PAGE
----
Polson a fan favorite living his dream



The crowd wanted Jarrod Polson to shoot the ball. The swelling noise was urging him — imploring him — to hoist up a shot.

Polson was one step inside the halfcourt line.

“I could hear it,” Polson said of the Rupp Arena crowd after the Dillard game. “It kind of makes you a little more nervous. But it was pretty cool.”

It’s happened in all three games now, for the two exhibition games and the regular-season opener against East Tennessee State.

Polson eventually obliged the fans in both exhibition games. Against Pikeville, he drove the lane and went for a layup that glanced off the rim. Against Dillard, he got fouled on a twisting drive and made one of two free throws, although both attempts elicited loud reactions from the crowd.

His official regular season stats right now read: one minute, zero points and one already beloved player.

Polson, a freshman guard has already assumed the mantle of the hometown hero who UK fans desperately want to see score anytime, and everytime, he touches the ball. Originally a walk-on from Nicholasville, Ky., Polson earned a scholarship before the school year began. It’s almost as if he is Mark Krebs’ protégé.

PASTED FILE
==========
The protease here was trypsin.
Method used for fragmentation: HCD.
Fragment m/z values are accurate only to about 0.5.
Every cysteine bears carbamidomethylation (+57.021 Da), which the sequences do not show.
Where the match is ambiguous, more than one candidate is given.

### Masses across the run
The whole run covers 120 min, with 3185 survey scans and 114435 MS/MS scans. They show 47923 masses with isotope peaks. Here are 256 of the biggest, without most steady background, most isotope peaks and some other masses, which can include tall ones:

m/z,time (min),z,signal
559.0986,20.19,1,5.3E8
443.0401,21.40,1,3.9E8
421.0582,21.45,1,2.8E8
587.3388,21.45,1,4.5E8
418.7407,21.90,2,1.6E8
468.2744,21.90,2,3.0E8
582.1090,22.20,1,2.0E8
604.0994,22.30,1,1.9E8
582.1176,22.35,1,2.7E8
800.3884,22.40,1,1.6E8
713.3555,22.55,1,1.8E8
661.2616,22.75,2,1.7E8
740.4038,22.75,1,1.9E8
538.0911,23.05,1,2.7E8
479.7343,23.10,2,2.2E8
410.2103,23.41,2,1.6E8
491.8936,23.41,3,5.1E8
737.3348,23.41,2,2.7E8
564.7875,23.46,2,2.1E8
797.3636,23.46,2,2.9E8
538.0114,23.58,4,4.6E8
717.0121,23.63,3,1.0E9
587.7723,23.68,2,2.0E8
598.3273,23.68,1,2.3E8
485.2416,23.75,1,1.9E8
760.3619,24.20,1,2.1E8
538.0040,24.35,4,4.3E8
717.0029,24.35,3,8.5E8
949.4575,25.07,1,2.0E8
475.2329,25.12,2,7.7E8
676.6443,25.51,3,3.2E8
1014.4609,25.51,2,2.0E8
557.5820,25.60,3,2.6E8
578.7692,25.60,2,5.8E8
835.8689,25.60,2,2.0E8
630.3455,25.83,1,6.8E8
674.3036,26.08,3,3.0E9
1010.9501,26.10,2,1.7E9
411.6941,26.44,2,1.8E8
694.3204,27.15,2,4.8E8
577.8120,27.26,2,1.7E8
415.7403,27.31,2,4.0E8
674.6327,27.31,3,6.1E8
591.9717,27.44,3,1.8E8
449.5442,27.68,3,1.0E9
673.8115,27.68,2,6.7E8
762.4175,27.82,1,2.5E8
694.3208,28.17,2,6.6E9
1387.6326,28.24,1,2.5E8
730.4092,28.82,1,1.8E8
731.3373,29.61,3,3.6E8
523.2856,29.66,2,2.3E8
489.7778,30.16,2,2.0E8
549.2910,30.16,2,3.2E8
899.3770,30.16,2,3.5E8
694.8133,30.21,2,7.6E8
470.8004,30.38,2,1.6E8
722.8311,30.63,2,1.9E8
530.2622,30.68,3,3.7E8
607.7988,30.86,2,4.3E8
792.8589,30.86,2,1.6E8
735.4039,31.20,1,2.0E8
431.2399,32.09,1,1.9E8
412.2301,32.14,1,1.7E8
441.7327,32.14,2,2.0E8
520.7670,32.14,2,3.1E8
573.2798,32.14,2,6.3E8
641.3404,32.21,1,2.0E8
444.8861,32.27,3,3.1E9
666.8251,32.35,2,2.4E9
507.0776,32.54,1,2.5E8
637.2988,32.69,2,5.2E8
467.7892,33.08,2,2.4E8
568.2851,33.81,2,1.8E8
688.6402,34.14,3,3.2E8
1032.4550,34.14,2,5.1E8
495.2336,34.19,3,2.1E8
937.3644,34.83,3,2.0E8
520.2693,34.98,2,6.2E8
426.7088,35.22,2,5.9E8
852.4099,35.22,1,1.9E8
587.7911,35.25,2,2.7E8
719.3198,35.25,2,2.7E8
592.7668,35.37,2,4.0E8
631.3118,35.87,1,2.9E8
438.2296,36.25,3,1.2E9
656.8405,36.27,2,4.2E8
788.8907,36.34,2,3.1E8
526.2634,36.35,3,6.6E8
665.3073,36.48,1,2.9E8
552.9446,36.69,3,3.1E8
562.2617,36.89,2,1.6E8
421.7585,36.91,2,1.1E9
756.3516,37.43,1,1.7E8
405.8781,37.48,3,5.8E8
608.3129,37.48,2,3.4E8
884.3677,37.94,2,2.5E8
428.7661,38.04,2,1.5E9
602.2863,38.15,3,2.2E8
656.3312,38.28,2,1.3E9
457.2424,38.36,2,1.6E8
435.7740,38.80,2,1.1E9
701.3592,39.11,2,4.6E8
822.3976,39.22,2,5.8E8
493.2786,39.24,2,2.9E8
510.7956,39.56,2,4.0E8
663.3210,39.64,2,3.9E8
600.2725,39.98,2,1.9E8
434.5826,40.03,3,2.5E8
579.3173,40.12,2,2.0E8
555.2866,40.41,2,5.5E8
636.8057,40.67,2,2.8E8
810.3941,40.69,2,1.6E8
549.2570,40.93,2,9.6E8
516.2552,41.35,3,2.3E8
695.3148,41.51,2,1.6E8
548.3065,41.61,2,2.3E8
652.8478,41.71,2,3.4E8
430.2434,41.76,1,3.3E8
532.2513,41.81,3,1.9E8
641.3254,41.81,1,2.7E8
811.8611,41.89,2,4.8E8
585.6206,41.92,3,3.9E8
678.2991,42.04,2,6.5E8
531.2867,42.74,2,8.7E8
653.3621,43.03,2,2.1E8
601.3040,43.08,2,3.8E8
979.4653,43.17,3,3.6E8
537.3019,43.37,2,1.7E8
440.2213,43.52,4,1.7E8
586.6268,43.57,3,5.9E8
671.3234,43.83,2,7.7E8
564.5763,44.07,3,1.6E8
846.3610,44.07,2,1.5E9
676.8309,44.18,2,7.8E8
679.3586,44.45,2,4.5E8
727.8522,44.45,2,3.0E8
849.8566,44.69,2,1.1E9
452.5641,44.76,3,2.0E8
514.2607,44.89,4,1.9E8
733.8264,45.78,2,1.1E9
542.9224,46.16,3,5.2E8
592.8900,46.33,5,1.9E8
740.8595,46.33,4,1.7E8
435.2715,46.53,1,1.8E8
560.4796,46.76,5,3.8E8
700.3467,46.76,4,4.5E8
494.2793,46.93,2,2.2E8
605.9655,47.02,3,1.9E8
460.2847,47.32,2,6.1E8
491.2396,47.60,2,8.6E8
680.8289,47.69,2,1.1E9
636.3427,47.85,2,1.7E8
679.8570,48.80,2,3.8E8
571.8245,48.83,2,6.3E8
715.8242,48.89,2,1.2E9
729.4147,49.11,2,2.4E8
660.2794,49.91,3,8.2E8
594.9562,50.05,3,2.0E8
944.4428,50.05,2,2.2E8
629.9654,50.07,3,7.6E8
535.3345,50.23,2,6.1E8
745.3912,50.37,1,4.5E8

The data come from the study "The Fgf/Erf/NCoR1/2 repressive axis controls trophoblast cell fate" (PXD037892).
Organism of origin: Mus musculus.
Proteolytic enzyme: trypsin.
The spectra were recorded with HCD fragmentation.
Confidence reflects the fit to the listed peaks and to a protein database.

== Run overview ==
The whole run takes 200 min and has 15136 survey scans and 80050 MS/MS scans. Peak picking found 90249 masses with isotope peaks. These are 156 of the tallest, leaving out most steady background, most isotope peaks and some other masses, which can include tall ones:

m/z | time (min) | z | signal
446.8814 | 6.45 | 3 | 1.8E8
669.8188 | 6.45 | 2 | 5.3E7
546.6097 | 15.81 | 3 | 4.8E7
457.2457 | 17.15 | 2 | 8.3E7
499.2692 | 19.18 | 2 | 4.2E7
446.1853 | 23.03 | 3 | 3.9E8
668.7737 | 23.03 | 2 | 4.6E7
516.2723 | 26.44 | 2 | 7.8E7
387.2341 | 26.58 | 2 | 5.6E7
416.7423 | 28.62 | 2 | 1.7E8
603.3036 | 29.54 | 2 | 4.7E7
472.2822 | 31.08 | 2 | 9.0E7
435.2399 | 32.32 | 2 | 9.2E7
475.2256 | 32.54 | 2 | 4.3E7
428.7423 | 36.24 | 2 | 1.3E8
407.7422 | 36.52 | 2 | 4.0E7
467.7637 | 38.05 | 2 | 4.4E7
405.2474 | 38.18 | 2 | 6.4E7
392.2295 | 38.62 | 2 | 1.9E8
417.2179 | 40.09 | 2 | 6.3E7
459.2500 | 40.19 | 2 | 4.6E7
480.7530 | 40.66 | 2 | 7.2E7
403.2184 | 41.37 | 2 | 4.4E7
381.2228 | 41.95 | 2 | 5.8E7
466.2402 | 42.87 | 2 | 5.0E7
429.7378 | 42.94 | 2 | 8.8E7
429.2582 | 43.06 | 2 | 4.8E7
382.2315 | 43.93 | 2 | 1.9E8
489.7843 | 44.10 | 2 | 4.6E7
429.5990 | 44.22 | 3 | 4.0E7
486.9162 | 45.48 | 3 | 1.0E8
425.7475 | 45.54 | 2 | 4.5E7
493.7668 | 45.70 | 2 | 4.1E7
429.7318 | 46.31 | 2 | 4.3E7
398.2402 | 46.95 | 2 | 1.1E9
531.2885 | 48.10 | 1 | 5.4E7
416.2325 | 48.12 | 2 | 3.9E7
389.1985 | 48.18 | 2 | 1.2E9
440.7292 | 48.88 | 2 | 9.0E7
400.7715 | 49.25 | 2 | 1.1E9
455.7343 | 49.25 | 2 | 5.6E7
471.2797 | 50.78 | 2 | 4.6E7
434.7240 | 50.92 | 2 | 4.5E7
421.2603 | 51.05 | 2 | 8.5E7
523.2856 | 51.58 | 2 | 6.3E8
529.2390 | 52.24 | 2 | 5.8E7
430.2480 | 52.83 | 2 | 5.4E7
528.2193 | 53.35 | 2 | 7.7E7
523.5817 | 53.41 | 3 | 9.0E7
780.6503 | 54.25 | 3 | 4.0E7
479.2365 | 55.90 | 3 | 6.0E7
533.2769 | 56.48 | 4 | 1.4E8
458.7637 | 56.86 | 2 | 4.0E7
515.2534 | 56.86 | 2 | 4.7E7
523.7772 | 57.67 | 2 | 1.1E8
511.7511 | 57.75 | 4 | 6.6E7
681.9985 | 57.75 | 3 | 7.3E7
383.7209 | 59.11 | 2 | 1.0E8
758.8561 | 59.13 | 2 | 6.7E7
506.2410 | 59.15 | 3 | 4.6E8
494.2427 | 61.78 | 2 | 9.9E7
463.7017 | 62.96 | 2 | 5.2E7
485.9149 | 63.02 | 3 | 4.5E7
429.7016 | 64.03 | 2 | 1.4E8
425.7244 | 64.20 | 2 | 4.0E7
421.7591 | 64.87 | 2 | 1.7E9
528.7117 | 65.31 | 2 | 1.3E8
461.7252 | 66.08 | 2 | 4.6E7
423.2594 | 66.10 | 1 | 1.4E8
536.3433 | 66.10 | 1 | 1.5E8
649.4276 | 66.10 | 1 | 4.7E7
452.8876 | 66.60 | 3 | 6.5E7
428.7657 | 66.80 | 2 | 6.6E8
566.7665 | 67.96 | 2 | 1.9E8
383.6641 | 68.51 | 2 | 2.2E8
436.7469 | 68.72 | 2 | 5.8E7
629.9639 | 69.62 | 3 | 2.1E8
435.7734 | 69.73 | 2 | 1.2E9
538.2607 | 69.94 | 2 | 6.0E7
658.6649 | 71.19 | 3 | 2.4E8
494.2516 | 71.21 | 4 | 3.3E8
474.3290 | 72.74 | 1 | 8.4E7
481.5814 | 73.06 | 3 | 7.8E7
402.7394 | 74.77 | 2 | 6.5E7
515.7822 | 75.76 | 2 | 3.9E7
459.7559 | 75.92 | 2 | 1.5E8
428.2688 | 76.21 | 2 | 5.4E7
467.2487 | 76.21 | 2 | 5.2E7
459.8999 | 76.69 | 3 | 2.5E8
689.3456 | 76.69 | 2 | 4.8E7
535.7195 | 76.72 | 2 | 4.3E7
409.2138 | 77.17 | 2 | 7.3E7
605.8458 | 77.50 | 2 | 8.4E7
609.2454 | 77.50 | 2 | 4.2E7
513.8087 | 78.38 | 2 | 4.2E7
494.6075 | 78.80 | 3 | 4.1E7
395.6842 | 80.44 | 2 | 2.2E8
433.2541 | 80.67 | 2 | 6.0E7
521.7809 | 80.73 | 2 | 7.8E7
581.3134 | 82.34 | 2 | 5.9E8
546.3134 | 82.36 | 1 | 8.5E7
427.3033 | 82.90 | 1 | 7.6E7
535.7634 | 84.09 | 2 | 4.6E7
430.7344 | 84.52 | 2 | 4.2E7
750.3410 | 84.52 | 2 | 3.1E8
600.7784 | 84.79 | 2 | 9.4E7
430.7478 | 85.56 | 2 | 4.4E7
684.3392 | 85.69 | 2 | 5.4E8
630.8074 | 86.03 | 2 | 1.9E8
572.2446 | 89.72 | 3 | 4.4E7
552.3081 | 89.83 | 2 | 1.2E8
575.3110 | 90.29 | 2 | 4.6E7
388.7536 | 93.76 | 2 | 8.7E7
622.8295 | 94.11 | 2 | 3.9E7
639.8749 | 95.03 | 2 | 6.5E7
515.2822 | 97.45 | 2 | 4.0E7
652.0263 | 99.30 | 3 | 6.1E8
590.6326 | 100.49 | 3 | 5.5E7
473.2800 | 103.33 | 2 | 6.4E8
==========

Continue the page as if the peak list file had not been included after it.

“Pretty much from the time I was born, I’ve wanted to play here,” Polson said. “I’m kind of living the dream, I guess you could say.”

However, one crucial element might exist for Polson this year. Typically, playing this particular role on the team means it’s victory time whenever he is inserted into the game. But given the state of the team’s depth chart, Polson could see minutes that matter (to the outcome, at least) as  a backup point guard.

“Coach (John) Calipari told me the way I’m going to get minutes is by trying to run the offense and not trying to do anything spectacular,” Polson said. “It doesn’t hurt that Coach Cal isn’t afraid to put me in the game.”

One of Polson’s defining traits as a player is playing within his limits.

“He knows what he doesn’t know,” Calipari said. “Jarrod only tries to do what he knows.”

And he is aware when he does attempt something outside of his basketball arsenal.

“(One practice) he drove down the middle, and got his floater up and made it,” Calipari said. “At one point he tried to do something, and I said, ‘Hey, whoah.’ He said, ‘my fault, what was I thinking?’”